Facebook search results now include Wikipedia knowledge panels

Facebook appears to be testing adding Wikipedia knowledge panels to search results, according to reports from several users.

Based on screenshots shared on Twitter, this feature is reminiscent of Google’s integration with Wikipedia.

Here’s an example that was spotted a few days ago:

Just like in Google search results, the Wikipedia knowledge area in Facebook search displays key details about the entity being searched.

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You’ll also notice that there is a single Instagram link, which stands in stark contrast to Google’s search results that have links to all of the popular social media profiles.

Unlike Google’s knowledge panels, which link to a number of areas where people can learn more about an entity, Facebook tries to keep people in the Facebook ecosystem as much as possible.

Here is another example that looks like:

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I am able to replicate these knowledge boxes in Facebook search and can confirm that all the links keep users within Facebook.

For example, if you click on an entity under “See Also”, Facebook will load another set of search results with that entity as a new query.

It is not known to what extent this feature is deployed at this time, although Facebook confirms to TechCrunch that it is still in the pilot stage.

The pilot program is currently running in English on iOS, desktops and the mobile web.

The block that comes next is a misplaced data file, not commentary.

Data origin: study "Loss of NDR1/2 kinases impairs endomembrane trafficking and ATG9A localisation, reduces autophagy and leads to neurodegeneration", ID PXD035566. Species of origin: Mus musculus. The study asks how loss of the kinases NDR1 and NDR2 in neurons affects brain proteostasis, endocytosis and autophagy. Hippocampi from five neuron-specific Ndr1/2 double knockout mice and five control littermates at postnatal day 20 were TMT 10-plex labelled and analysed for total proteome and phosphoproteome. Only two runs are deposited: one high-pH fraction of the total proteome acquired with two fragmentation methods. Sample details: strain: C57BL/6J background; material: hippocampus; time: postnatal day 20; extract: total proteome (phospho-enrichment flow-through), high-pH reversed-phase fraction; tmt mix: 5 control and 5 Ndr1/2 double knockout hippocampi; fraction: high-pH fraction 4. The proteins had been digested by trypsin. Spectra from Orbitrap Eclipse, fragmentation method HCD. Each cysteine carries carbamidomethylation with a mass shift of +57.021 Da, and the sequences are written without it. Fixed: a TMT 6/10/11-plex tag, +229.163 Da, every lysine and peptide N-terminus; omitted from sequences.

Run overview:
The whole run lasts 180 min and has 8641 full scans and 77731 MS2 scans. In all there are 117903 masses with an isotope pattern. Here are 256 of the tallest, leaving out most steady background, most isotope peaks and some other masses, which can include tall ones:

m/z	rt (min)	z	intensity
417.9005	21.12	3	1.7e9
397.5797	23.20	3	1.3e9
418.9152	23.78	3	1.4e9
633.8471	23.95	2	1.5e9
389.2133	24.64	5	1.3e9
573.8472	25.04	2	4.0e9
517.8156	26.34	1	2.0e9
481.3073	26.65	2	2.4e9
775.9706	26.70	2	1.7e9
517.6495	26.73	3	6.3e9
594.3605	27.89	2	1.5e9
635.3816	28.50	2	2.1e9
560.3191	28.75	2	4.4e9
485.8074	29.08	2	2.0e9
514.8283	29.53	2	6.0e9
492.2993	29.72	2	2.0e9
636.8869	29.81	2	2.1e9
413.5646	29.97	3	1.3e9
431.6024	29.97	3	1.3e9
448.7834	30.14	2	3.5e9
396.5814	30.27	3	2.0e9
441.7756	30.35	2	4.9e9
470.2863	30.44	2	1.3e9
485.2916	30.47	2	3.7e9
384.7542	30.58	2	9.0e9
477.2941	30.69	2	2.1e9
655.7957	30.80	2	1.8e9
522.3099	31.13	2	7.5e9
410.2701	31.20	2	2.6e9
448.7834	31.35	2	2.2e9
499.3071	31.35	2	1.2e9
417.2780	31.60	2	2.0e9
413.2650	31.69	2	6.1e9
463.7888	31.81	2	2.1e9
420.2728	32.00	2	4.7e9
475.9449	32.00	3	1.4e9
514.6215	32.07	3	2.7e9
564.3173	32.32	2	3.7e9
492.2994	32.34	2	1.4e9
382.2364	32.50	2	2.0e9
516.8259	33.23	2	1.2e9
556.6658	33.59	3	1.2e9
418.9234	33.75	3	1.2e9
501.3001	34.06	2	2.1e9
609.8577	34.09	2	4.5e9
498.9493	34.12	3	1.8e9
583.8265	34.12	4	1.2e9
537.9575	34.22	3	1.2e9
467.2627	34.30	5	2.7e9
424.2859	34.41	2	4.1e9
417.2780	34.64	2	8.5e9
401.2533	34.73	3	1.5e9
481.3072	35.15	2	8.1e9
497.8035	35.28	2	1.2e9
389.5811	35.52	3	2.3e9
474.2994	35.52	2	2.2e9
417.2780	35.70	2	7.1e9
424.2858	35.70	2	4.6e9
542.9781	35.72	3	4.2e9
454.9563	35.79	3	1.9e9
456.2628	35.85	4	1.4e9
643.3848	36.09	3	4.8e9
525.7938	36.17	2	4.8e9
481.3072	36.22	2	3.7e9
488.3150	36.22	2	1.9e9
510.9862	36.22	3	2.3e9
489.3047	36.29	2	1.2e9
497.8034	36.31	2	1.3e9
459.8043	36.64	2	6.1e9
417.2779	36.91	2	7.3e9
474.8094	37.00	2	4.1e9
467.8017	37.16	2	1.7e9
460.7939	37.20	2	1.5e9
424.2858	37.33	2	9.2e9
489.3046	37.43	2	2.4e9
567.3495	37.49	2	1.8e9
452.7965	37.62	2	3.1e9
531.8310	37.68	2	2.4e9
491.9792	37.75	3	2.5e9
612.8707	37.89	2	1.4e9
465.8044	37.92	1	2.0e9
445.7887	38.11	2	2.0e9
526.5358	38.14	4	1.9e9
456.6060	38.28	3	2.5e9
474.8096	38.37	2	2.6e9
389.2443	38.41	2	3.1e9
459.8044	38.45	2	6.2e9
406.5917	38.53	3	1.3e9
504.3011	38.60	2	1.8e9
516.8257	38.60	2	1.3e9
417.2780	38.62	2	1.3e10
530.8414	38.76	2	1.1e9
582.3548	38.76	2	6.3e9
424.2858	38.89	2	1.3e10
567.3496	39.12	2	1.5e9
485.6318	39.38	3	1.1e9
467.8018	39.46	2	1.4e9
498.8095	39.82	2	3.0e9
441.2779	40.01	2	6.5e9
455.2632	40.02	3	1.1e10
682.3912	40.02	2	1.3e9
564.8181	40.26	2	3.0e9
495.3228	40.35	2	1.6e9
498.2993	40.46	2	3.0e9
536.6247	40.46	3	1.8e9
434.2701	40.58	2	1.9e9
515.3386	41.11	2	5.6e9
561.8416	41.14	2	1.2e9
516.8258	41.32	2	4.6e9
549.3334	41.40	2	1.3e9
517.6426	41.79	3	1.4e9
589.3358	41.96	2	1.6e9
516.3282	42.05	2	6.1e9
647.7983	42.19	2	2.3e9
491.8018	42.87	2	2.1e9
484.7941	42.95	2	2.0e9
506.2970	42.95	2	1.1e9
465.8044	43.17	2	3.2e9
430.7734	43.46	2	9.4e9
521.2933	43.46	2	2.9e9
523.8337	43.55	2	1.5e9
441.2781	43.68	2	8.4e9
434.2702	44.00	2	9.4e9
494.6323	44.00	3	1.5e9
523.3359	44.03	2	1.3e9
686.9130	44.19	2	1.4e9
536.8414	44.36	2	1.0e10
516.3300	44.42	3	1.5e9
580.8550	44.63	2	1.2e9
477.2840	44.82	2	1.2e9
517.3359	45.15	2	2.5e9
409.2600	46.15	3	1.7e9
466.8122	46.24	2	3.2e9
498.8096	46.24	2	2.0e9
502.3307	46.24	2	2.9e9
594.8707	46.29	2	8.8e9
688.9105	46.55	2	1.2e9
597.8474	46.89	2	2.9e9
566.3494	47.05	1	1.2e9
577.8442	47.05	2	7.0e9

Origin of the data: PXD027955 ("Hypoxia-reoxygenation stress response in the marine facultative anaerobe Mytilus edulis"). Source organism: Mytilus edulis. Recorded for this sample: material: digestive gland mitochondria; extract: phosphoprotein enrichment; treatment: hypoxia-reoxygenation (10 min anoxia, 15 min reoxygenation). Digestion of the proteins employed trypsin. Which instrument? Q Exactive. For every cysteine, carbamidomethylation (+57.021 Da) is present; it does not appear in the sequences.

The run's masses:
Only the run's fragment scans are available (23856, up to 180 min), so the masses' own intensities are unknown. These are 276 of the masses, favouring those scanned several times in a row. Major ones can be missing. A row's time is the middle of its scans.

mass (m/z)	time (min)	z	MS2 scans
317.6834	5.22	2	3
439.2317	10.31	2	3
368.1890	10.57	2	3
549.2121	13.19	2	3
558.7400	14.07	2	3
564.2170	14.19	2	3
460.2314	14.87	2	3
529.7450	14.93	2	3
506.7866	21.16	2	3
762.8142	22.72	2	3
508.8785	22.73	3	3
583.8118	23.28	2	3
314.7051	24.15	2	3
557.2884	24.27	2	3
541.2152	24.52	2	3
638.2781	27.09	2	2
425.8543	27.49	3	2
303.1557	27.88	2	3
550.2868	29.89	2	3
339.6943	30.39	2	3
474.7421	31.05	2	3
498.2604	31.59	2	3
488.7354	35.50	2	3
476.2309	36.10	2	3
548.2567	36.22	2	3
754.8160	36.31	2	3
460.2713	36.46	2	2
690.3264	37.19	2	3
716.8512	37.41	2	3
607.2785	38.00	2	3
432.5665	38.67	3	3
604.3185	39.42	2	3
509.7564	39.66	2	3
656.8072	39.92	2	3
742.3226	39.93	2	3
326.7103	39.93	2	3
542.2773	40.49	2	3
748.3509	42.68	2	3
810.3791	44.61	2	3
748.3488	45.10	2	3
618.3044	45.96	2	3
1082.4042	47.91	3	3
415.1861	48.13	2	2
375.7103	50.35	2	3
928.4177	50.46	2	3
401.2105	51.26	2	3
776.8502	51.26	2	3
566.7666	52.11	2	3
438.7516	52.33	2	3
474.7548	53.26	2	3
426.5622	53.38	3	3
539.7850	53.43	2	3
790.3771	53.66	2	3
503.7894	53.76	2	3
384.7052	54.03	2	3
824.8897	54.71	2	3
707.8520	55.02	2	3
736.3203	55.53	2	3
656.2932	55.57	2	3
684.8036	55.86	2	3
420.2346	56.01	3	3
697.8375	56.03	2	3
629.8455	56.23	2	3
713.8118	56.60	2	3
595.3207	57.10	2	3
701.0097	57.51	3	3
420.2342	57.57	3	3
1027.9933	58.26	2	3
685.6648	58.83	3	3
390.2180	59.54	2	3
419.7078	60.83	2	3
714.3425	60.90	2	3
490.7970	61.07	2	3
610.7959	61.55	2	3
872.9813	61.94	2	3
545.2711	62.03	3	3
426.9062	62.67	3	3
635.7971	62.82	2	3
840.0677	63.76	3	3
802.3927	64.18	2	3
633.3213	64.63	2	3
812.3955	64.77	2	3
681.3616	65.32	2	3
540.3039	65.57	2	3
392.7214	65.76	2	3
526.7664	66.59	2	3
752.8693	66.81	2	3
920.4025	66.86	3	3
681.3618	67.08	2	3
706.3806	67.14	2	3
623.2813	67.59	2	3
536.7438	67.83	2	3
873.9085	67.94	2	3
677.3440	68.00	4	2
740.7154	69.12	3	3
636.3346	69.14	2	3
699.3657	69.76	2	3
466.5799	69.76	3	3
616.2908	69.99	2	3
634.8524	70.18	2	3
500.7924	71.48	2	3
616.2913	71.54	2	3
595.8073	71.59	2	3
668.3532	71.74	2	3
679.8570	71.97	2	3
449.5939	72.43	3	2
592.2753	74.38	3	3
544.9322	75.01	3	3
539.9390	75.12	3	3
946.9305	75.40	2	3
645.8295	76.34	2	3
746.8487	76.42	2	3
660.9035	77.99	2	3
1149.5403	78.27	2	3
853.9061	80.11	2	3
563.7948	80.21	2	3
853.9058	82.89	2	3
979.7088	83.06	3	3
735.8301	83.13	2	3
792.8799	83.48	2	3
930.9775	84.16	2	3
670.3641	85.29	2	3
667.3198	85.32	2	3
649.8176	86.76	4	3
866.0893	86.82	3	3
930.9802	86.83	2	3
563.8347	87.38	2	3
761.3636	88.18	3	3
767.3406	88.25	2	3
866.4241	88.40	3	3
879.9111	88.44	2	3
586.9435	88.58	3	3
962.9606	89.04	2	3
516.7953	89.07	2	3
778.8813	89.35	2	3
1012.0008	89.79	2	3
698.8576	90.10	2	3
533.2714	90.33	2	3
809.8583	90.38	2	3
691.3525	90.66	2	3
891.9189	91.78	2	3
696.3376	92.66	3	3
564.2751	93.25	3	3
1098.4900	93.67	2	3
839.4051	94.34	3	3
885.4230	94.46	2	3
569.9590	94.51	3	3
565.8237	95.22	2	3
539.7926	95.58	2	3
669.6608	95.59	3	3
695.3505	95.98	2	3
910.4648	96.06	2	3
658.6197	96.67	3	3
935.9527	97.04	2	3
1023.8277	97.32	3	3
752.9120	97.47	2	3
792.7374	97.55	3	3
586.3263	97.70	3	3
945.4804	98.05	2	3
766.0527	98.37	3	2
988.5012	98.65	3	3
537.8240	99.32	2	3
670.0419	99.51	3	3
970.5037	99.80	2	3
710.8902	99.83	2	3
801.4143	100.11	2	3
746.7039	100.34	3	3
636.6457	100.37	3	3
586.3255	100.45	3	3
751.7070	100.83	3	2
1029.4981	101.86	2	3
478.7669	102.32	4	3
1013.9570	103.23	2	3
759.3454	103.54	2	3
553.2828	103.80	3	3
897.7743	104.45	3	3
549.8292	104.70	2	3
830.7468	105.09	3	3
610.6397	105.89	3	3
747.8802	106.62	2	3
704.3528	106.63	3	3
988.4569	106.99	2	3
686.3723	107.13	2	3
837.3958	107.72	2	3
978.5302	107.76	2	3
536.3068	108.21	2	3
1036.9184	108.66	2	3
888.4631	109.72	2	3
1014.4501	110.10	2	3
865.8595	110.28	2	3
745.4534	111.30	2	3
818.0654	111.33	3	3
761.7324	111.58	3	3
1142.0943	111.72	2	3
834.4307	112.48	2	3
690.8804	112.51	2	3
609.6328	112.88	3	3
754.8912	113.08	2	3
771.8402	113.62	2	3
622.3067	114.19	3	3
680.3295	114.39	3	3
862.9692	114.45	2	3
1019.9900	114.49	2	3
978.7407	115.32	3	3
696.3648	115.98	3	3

Information is collected from publicly available data, including Wikipedia, about specific public figures, places and interests.

Why now?

Why Facebook now decides to include Wikipedia snippets in search results is an enigma, though the timing is suspicious.

Why is the timing suspect? Because Facebook has come under heavy criticism in recent weeks for its fact-checking policies.

Critics say Facebook should do more to prevent misinformation from its platform. Stopping the spread of disinformation can prevent it from potentially harming other users.

Some argue that Facebook should be more like Twitter when it comes to how it handles disinformation, but the company doesn’t see it that way.

In fact, Facebook CEO Mark Zuckerberg has said publicly that he doesn’t believe his company should be “the arbiter of truth.”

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After such a bold statement, it’s interesting how Facebook is now working to provide context on the searched entities.

What Facebook does is give users the resources to do their own fact-checking. It actually doesn’t make any changes to the platform or its policies.

And these resources are questionable at best, because relying on Wikipedia for accurate information is a slippery slope.

Anyone can edit a Wikipedia entry, which leads to frequent cases of misinformation.

However, Facebook at least asks users “is this information correct?” “With the possibility of clicking on” yes “or” no “. Presumably, clicking the “no” button would give users the option to submit a correction.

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Then there is some checks and balances, but adding Wikipedia knowledge panels is unlikely to be enough to silence criticism of Facebook’s policies.

Although it may be enough to keep people somewhat informed on hot issues such as 5G, coronavirus and other topics that are often the target of disinformation campaigns.